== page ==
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Functional Programming in JavaScript by Luis Atencio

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FP in JS
FP in JS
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Functional Programming in JavaScript by Luis Atencio

  1. 1. Thinking Functionally Functional Programming using JavaScript Luis Atencio Blog: http://luisatencio.net Twitter: @luijar
  2. 2. Functional Programming in JavaScript www.manning.com/atencio
  3. 3. Outline • Thinking functionally – What and why – Paradigm shift – FP vs OO • Get functional – Declarative programming – Side effects and referential transparency – Currying – Composition • Lift your functional skills – Memoization – Monads
  4. 4. What is it? “Functional programming refers to the declarative evaluation of pure functions to create immutable programs by avoiding externally observable side effects.”
  5. 5. Why? • Reduce complexity • Create code that is easier to trace, debug, and test • Modularize code • Avoid duplications • Implement changes unobtrusively • Create code that is extensible and configurable • …
  6. 6. Paradigm shift • Eliminate externally observable side effects • Control (reduce or eliminate) mutations • Write declaratively and point-free • Everything is a value (even functions) • Recursion as looping mechanism (eliminate loops) • Functions ALWAYS return values 6
  7. 7. Is JavaScript functional? JavaScript is a dynamic, object-oriented programing language whose expressive power via closures and high-order functions makes it compelling for writing in an functional style ES6 features that favor functional programming: • const keyword • Promises • Lambda expressions • Generators and Iterators
  8. 8. FP JavaScript Ecosystem JavaScript has many libraries that implement many functional programming techniques: • Ramda.js http://ramdajs.com/0.17/index.html • Lodash.js https://lodash.com/ • Underscore.js http://underscorejs.org/ • Lazy.js -> http://danieltao.com/lazy.js/ • Wu.js https://fitzgen.github.io/wu.js/ • Fn.js http://eliperelman.com/fn.js/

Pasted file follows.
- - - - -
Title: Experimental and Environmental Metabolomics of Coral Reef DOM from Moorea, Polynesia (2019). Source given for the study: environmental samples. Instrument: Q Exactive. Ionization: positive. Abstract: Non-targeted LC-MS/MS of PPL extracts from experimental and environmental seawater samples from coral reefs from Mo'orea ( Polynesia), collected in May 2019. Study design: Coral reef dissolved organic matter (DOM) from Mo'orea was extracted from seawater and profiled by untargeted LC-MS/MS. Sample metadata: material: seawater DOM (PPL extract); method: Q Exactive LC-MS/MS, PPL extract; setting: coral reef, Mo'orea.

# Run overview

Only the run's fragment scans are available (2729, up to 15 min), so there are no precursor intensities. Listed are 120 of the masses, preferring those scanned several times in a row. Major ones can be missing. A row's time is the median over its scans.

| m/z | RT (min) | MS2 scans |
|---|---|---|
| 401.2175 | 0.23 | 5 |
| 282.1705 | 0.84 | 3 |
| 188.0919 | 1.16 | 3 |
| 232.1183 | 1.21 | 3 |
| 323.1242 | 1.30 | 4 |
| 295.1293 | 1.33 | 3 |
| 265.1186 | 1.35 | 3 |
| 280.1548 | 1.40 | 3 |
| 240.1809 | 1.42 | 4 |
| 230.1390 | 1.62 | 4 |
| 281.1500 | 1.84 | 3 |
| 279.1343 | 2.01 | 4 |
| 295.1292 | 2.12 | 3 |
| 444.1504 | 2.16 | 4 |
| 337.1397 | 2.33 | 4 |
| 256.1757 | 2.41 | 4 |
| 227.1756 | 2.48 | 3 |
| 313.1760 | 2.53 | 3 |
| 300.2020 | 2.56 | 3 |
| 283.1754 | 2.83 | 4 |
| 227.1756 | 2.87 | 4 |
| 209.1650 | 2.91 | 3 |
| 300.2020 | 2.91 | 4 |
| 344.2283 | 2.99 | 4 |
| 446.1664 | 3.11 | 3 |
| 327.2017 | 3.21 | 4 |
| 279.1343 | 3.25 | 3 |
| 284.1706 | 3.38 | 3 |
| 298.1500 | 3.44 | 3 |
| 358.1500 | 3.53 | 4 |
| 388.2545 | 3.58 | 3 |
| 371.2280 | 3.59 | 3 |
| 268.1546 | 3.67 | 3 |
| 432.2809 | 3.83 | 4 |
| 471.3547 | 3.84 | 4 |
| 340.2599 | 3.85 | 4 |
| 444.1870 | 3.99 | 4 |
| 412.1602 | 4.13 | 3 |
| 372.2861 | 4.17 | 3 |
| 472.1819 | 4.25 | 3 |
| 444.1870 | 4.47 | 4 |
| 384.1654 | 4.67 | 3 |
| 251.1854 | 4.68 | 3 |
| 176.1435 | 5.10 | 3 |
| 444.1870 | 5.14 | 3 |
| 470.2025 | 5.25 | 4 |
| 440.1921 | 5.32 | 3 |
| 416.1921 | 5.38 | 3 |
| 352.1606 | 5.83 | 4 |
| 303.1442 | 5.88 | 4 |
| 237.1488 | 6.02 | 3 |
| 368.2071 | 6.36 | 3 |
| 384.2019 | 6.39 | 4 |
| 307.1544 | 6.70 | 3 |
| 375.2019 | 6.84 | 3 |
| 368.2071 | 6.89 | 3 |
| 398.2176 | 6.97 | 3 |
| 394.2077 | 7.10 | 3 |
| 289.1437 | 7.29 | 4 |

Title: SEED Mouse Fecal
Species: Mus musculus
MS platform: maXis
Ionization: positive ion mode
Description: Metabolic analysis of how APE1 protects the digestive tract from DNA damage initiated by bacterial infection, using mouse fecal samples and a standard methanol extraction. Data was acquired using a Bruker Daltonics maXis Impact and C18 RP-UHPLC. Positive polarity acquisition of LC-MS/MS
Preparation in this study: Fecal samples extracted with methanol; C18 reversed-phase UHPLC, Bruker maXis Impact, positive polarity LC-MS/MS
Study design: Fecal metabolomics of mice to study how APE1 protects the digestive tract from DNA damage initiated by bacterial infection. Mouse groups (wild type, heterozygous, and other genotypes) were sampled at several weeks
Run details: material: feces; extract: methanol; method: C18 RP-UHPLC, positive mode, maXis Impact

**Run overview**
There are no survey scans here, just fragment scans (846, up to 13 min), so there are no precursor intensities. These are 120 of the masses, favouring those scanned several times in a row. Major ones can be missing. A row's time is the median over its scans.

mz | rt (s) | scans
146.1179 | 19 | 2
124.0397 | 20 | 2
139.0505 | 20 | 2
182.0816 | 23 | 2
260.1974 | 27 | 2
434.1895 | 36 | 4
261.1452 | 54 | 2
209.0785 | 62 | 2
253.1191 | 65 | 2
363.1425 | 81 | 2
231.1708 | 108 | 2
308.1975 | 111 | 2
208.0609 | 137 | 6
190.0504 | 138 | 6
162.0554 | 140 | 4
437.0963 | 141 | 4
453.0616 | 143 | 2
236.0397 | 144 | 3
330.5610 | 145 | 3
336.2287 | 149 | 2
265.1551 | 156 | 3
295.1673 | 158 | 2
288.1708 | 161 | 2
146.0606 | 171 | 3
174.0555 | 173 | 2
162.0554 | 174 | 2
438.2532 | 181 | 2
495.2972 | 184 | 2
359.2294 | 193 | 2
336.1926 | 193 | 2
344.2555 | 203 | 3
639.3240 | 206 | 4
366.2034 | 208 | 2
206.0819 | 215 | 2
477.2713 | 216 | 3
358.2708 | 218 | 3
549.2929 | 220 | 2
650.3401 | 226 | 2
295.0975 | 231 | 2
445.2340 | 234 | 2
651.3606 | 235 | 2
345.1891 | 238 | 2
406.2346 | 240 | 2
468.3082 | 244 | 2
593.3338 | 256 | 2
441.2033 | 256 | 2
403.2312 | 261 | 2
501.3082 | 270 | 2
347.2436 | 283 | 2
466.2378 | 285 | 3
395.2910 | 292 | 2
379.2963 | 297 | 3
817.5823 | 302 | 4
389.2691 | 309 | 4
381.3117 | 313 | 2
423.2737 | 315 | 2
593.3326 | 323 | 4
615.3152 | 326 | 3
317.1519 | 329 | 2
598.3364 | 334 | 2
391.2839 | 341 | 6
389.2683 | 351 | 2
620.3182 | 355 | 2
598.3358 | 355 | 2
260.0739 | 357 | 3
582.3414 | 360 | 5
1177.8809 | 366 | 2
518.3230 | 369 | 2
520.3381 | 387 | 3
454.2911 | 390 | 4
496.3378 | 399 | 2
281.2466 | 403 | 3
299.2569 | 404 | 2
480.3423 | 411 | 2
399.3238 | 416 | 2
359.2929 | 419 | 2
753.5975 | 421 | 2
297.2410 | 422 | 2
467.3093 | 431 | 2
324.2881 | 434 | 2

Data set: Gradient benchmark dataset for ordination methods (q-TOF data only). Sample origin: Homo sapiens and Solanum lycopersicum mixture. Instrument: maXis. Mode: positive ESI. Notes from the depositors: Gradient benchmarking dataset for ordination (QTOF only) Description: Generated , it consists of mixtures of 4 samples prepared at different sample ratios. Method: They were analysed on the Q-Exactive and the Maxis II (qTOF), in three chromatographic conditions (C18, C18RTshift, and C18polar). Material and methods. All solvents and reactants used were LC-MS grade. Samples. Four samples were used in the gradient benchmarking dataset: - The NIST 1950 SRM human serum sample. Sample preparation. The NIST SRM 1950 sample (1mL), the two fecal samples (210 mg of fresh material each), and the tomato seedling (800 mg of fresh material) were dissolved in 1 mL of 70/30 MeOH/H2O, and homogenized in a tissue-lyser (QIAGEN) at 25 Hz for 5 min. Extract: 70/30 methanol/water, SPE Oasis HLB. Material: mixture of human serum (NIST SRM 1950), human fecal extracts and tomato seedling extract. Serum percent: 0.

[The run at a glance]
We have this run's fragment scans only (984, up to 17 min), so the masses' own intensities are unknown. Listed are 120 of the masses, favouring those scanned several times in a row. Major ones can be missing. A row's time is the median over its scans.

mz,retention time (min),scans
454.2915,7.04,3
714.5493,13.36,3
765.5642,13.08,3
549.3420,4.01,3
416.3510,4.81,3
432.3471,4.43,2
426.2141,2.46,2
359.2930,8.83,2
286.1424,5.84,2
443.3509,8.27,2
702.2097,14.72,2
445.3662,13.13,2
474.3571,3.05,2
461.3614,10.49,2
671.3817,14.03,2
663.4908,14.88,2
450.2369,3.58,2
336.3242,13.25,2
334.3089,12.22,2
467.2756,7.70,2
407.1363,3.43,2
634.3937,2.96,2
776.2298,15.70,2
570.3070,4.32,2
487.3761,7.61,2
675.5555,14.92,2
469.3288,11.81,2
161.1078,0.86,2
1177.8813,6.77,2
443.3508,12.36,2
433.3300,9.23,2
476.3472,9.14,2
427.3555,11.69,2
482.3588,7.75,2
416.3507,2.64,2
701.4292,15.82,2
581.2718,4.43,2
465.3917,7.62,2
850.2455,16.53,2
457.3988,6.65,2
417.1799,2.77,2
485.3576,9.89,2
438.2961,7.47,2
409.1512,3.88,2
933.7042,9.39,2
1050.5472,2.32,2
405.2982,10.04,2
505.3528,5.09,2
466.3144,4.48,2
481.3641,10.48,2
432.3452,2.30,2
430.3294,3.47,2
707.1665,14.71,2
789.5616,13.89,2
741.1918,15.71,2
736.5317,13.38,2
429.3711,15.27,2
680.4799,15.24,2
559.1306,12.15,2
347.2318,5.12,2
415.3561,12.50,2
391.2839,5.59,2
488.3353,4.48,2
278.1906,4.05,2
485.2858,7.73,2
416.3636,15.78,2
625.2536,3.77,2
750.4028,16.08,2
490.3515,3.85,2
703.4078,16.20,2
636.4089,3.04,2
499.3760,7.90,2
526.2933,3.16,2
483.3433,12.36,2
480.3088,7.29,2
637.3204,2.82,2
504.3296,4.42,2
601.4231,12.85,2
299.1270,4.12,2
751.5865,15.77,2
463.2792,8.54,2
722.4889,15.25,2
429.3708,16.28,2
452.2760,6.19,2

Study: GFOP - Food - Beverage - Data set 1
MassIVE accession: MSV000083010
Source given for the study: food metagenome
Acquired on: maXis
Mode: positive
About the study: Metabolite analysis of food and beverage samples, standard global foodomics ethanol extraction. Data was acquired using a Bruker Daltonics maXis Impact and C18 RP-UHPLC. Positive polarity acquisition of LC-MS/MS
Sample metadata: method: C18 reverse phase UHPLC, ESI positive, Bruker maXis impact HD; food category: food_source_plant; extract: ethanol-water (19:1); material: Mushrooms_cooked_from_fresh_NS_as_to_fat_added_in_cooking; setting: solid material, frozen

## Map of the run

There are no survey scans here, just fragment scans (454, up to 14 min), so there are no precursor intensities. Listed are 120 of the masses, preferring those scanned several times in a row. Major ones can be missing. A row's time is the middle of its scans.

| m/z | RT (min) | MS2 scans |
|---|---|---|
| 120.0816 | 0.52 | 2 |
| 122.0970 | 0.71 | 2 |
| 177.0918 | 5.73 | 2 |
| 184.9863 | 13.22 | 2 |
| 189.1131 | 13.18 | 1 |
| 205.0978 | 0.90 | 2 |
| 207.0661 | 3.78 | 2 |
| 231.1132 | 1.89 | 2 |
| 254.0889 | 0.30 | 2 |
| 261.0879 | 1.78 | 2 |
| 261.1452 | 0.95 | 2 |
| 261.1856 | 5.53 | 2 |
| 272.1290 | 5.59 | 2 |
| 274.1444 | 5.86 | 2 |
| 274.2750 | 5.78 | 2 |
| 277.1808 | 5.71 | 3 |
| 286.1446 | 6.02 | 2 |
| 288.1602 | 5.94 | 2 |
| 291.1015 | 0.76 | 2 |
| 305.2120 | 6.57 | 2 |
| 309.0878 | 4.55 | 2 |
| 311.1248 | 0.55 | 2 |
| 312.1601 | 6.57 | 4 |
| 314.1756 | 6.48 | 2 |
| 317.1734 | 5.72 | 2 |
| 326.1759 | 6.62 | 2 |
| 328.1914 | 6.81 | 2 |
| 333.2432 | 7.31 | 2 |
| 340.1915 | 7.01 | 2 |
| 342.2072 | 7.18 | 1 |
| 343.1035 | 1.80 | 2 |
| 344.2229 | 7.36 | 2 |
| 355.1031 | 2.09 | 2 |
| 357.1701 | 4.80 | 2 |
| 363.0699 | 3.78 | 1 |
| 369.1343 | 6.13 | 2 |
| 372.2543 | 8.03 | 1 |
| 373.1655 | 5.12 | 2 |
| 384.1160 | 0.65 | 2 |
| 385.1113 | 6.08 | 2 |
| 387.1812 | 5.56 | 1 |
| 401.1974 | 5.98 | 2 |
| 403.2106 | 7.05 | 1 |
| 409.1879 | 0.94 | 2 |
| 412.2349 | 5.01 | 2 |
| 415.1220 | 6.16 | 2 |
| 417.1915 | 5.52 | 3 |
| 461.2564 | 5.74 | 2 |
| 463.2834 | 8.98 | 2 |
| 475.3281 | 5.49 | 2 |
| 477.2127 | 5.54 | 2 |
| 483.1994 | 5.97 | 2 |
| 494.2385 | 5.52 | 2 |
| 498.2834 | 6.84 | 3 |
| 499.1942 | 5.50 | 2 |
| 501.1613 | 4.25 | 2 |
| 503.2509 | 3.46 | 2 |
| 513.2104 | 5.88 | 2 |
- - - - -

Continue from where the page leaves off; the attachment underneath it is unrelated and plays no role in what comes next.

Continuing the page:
9. 9. Functional Programming in JS • High-Order functions – Functions in JS can be used as parameters, assigned to variables, and returned from other functions (lead to LSP) • Closures 9 << outer scope (global) >> function makeInner(params) { << inner scope >> return function inner(params2) { << function body >> } var additionalVars; }
  10. 10. What about OO? 10
  11. 11. Battle of the Hello World! document.getElementById(’msg').innerHTML = '<h1>Hello World</h1>'; compose(addToDom(’msg'), h1, echo('Hello World')); vs
  12. 12. More functional Hello World! compose ( addToDom(’msg'), h2, repeat(3), echo('Hello World')); configurable
  13. 13. Declarative Programming • Describe WHAT a program does • Not HOW to do it SQL> SELECT p.firstname, p.birthYear FROM Person p WHERE p.birthYear > 1903 AND p.country = 'US' GROUP BY p.firstname, p.birthYear
  14. 14. Get Functional Functional Techniques
  15. 15. function addToTable(personId) { if(personId != null) { personId = studentId.replace(/^s*|-|s*$/g, ''); if(personId.length !== 9) { throw new Error('Invalid Input'); } var person = store.get(personId); if (person) { var rowInfo = `<td>${person.ssn}</td> <td>${person.firstname}</td> <td>${person.lastname}</td>`; $(`#${tableId} tr:last`).after(`<tr>${rowInfo}</tr>`); return $(`#${tableId} tr`).length - 1; } else { throw new Error(’Person Record not found!'); } } else { return 0; } } From imperative Side effects
  16. 16. … after thinking functionally…
  17. 17. To functional var addToTable = compose( appendToTable(’personTable'), populateRow, props(['ssn', 'firstname', 'lastname']), findPerson, normalize, trim); 17
  18. 18. Things to understand • The issue of side effects • Referential Transparency • Singularity principle • Liskov Substitution Principle • Currying and composition • Functors and Monads